Customer Reviews for

The Confessions of Edward Day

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Sort by: Showing 1 – 4 of 3 Customer Reviews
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  • Posted April 12, 2010

    Stayed up late enjoying this story

    I loved this book. Maybe I'm sick of reading celebrity "tell-alls" or formulaic murder mysteries, but "The Confessions of Edward Day" kept me up late at night relishing the vivid imagery, not wanting to put the book down even though I knew I should be sleeping instead.
    Set largely in the 1970s New York City theatre scene, where working actors struggled to make a living, struggled to figure out their characters and struggled to have personal lives, Edward Day recalls these days when he was in his early 20s as he is present-day looking back on that time.
    Edward found his calling in college when he decided to major in acting. His friends were also actors who liked to hang out with each other and discuss the current plays and roles available at the time. One weekend Edward and a group of actor friends went away for the weekend to the Jersey shore, where Edward hooked up with the lovely Madeleine, an actress whom he'd had his eye on for some time.
    Immediately after their initial coupling, Edward decided to take a walk along the pier. While leaning on the railing, debating his future and remembering his recent past, he accidentally fell over the railing into the ocean. Caught in the current, Edward began screaming for help. Luckily, a passerby was able to jump in and save him.
    When Edward came to on the beach, he realized the man who saved him looked quite familiar. In fact, he rather looked like a version of himself. Edward realized the man was named Guy Margate, another actor whom does look remarkably like Edward.
    The entire rest of the weekend, and in fact for years to come, Edward and Guy compete for Madeleine's affection, as well as for many roles when they get back to New York. The competition at time fuels Edward, at times emotionally defeats him. Guy never allows Edward to forget the debt which he is owed, and often uses it to get one up on Edward.
    After the weekend in New Jersey, Edward and Madeleine become a couple. Throughout the years, Edward, Madeleine and Guy come together and drift apart, all the while never far from each others' minds. Success and hardship follow each of the three in different manners.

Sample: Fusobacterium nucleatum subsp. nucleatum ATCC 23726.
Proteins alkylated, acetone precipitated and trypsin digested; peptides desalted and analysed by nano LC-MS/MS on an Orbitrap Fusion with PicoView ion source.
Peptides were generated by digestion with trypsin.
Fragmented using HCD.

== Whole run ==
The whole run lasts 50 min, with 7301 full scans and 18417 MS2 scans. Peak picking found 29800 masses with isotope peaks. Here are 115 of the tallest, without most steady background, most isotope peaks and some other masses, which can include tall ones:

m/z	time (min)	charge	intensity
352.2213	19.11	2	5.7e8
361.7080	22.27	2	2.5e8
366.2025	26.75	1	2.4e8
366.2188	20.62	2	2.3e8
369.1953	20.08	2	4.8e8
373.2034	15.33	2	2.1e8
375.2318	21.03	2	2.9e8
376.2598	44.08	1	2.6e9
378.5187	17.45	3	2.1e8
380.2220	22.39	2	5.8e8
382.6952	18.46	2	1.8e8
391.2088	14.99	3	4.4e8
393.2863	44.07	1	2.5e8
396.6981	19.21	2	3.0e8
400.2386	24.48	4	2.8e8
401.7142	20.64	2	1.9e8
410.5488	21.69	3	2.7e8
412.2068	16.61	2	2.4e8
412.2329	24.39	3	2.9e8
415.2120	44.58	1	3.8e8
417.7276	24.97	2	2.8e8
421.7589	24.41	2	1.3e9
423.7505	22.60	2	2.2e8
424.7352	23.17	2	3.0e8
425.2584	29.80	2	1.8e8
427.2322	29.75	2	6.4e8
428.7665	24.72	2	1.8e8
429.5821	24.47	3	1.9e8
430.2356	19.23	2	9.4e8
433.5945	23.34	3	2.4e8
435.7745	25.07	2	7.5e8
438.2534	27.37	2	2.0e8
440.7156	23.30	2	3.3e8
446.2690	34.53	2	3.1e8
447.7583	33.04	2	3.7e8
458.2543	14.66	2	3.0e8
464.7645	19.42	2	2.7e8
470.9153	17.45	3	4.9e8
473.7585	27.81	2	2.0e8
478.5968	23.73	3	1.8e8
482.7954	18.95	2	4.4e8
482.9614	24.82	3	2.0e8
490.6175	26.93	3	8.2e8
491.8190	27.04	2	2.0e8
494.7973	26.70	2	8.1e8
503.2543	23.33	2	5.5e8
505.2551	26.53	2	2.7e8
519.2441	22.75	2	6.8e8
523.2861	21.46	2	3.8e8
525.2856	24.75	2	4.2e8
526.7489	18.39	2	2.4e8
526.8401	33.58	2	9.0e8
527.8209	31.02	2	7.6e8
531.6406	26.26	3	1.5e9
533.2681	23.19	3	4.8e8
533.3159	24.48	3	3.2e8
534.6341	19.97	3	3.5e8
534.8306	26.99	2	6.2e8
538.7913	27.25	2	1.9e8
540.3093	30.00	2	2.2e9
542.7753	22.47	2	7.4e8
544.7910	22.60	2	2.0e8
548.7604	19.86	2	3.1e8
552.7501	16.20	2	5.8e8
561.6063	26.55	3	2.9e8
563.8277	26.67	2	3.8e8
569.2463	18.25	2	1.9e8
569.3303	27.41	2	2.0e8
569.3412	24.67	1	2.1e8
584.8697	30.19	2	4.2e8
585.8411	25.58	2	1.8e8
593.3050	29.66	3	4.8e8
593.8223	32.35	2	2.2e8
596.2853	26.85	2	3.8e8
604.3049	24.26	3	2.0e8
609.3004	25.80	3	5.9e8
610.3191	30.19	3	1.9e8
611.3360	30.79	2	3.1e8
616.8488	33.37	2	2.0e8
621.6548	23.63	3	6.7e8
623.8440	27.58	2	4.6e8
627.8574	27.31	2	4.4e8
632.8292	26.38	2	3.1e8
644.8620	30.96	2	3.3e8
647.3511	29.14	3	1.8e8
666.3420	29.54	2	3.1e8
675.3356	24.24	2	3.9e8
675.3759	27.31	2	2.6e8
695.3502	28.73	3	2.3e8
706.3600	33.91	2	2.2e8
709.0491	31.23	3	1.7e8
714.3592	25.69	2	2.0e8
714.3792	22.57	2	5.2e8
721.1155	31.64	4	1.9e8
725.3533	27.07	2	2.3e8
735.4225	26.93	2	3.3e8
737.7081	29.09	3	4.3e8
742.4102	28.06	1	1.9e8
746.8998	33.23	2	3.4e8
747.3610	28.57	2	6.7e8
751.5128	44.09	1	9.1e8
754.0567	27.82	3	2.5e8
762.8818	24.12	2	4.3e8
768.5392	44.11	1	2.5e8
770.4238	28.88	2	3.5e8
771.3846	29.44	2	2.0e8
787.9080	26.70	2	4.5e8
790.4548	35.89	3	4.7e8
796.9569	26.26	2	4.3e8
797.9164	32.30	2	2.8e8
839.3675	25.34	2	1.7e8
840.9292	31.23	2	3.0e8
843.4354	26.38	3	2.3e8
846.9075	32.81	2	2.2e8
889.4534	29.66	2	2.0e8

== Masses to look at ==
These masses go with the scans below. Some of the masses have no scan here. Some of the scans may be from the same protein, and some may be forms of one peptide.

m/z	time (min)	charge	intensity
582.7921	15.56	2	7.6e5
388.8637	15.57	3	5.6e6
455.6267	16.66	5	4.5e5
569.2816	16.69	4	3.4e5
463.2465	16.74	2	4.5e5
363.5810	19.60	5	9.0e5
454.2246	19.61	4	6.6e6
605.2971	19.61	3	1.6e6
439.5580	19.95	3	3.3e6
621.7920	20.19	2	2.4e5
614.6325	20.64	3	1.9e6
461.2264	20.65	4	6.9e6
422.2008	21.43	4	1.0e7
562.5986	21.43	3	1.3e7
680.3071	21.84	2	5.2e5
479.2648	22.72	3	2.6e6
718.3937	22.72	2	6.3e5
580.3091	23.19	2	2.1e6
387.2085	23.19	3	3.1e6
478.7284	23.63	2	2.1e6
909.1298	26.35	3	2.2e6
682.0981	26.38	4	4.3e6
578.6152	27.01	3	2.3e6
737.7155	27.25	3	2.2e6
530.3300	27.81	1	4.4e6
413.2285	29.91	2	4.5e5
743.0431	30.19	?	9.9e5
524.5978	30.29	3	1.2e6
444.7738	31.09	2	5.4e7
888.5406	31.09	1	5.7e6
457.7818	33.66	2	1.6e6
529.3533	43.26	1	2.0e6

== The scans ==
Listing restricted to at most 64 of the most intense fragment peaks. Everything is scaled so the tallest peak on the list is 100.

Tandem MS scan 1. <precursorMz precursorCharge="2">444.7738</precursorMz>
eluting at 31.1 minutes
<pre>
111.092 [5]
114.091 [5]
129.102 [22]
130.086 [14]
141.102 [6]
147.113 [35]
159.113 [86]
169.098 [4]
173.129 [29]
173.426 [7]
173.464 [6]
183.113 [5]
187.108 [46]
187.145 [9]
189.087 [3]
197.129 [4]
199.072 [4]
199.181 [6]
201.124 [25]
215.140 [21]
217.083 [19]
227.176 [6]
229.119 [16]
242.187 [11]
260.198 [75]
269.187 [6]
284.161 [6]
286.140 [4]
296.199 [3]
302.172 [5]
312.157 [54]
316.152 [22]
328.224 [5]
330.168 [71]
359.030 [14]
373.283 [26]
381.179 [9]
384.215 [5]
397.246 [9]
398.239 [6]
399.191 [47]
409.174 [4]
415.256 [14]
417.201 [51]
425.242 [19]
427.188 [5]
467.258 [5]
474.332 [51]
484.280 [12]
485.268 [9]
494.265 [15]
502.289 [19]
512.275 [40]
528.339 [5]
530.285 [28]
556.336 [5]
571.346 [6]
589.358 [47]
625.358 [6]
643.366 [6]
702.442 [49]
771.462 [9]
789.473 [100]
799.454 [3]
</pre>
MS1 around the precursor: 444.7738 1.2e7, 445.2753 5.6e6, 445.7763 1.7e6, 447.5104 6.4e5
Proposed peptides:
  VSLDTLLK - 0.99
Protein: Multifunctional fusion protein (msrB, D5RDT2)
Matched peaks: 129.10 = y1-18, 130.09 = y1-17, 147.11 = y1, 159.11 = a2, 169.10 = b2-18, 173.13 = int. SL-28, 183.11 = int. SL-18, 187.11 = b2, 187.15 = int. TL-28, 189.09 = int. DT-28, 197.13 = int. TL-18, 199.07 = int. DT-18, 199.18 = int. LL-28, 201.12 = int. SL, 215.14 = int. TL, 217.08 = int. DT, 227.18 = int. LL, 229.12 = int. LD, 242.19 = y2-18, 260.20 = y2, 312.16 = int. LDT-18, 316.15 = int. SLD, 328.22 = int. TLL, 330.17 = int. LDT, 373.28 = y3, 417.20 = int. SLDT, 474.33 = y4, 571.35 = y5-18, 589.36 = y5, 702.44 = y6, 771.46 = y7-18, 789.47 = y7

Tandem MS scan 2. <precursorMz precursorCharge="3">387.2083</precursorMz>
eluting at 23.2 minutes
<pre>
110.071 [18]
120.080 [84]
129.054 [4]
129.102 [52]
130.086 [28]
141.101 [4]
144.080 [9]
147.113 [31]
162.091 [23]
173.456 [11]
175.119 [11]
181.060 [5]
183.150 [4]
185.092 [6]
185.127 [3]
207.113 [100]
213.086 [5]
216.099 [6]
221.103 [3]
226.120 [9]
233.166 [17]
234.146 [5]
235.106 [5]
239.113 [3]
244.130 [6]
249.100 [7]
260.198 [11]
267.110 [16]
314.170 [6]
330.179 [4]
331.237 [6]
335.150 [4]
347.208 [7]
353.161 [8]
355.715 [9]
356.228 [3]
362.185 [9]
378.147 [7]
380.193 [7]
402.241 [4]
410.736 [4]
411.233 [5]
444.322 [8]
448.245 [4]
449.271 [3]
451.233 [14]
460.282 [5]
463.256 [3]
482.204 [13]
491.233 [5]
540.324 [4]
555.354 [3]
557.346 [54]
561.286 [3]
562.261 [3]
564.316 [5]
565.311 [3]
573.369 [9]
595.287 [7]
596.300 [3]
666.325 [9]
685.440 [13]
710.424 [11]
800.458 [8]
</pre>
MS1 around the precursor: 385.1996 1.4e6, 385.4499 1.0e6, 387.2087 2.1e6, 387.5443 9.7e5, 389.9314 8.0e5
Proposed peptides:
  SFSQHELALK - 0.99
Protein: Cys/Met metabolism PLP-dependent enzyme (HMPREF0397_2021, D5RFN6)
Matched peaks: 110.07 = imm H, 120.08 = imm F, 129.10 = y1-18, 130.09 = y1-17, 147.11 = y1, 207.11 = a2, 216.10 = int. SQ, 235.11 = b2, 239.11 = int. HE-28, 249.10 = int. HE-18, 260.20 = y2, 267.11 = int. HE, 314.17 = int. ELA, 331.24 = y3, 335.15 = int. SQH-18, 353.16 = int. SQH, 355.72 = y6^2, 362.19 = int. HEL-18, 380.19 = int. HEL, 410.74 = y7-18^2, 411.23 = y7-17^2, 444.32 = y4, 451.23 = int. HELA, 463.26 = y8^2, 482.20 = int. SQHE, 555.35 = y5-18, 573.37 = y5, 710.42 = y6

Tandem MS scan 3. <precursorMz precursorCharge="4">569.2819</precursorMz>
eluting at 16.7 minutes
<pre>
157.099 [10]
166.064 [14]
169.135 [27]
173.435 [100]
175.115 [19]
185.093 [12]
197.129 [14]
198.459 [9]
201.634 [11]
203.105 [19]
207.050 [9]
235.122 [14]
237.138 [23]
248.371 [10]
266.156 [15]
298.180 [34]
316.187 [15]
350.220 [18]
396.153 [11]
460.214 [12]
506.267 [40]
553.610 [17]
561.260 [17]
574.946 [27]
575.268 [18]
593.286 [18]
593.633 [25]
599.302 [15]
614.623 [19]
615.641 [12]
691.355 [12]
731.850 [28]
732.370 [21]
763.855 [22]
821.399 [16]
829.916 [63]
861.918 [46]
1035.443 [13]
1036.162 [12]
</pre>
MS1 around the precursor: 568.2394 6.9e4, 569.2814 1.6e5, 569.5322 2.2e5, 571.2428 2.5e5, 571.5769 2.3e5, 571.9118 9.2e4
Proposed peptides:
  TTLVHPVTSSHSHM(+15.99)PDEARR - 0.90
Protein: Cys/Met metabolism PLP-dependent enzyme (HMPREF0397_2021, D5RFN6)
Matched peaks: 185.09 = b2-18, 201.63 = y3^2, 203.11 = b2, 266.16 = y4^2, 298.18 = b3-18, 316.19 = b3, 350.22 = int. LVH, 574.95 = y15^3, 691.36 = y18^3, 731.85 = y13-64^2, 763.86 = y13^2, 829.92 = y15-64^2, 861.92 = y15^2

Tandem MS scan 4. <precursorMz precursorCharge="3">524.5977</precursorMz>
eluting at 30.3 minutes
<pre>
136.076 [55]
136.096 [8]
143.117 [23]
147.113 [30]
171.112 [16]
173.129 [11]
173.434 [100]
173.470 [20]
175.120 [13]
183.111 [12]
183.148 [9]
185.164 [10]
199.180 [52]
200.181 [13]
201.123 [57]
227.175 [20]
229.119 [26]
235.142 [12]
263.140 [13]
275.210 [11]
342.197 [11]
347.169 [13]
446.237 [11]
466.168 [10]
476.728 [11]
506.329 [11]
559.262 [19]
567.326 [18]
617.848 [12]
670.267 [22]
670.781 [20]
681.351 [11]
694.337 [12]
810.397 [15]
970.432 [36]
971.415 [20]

The end of the book delivers the majority of Edward's confessions, told as honestly as he can remember, detailing how they have affected the lives of all three main characters.
    The story is consuming and does not disappoint. Extremely well-written with the ability to draw the reader in and evoke emotion, this is one of my new favorites and I will definitely be looking into other books by this author.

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  • Posted September 30, 2009

    more from this reviewer

    Surprisingly Compelling

    This fictional memoir surprised and amazed me. Valerie Martin vividly captures the life of an actor in New York in the 1970s. This was a time when actors were clammoring to get in class with Sandy Meisner, Stella Adler, and Uta Hagen, and sat over drinks discussing nothing but their methods, their motivations and their roles. Edward Day takes us on his journey to find truth in his life, and, thus, truth in his acting.

    Actors are a strange breed, and Valerie Martin gave us as accurate a portrait as one could hope without spilling over into stereotypes or hyperbole. As someone who has poured over Hagen's Respect for Acting, and Meisner's On Acting, it's no mystery why I got completely swept up in The Confessions of Edward Day. I spent a wee bit of time in New York studying acting, and I used to talk with my fellow actors, all of us in awe over New York in the 1970s. Valerie Martin transports us to that time effortlessly.

    Edward Day is on a quest in search of truth in his acting, which,, according to Stella Adler, he should find in the truth of his life. Every conversation, every gesture, every laugh, and every emotion he has in life, he dissects and files away for use in his work. If that is how he lives his life, how can that be truthful? But this is the life of an actor, narcisistic to the core.

    Even if you aren't an actor, or don't watch Inside the Actor's Studio, it's fascinating to follow Edward Day from his growing career to his love affairs, with Guy Margate lurking in the wings of both. For the 20+ years of this memoir, Ed is never able to shake Guy, the man who saved his life. At what point is that debt repaid? Beyond the actor's story, this novel is downright dark and creepy, and I loved every minute of it.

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  • Anonymous

    Posted January 11, 2010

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  • Anonymous

    Posted August 28, 2010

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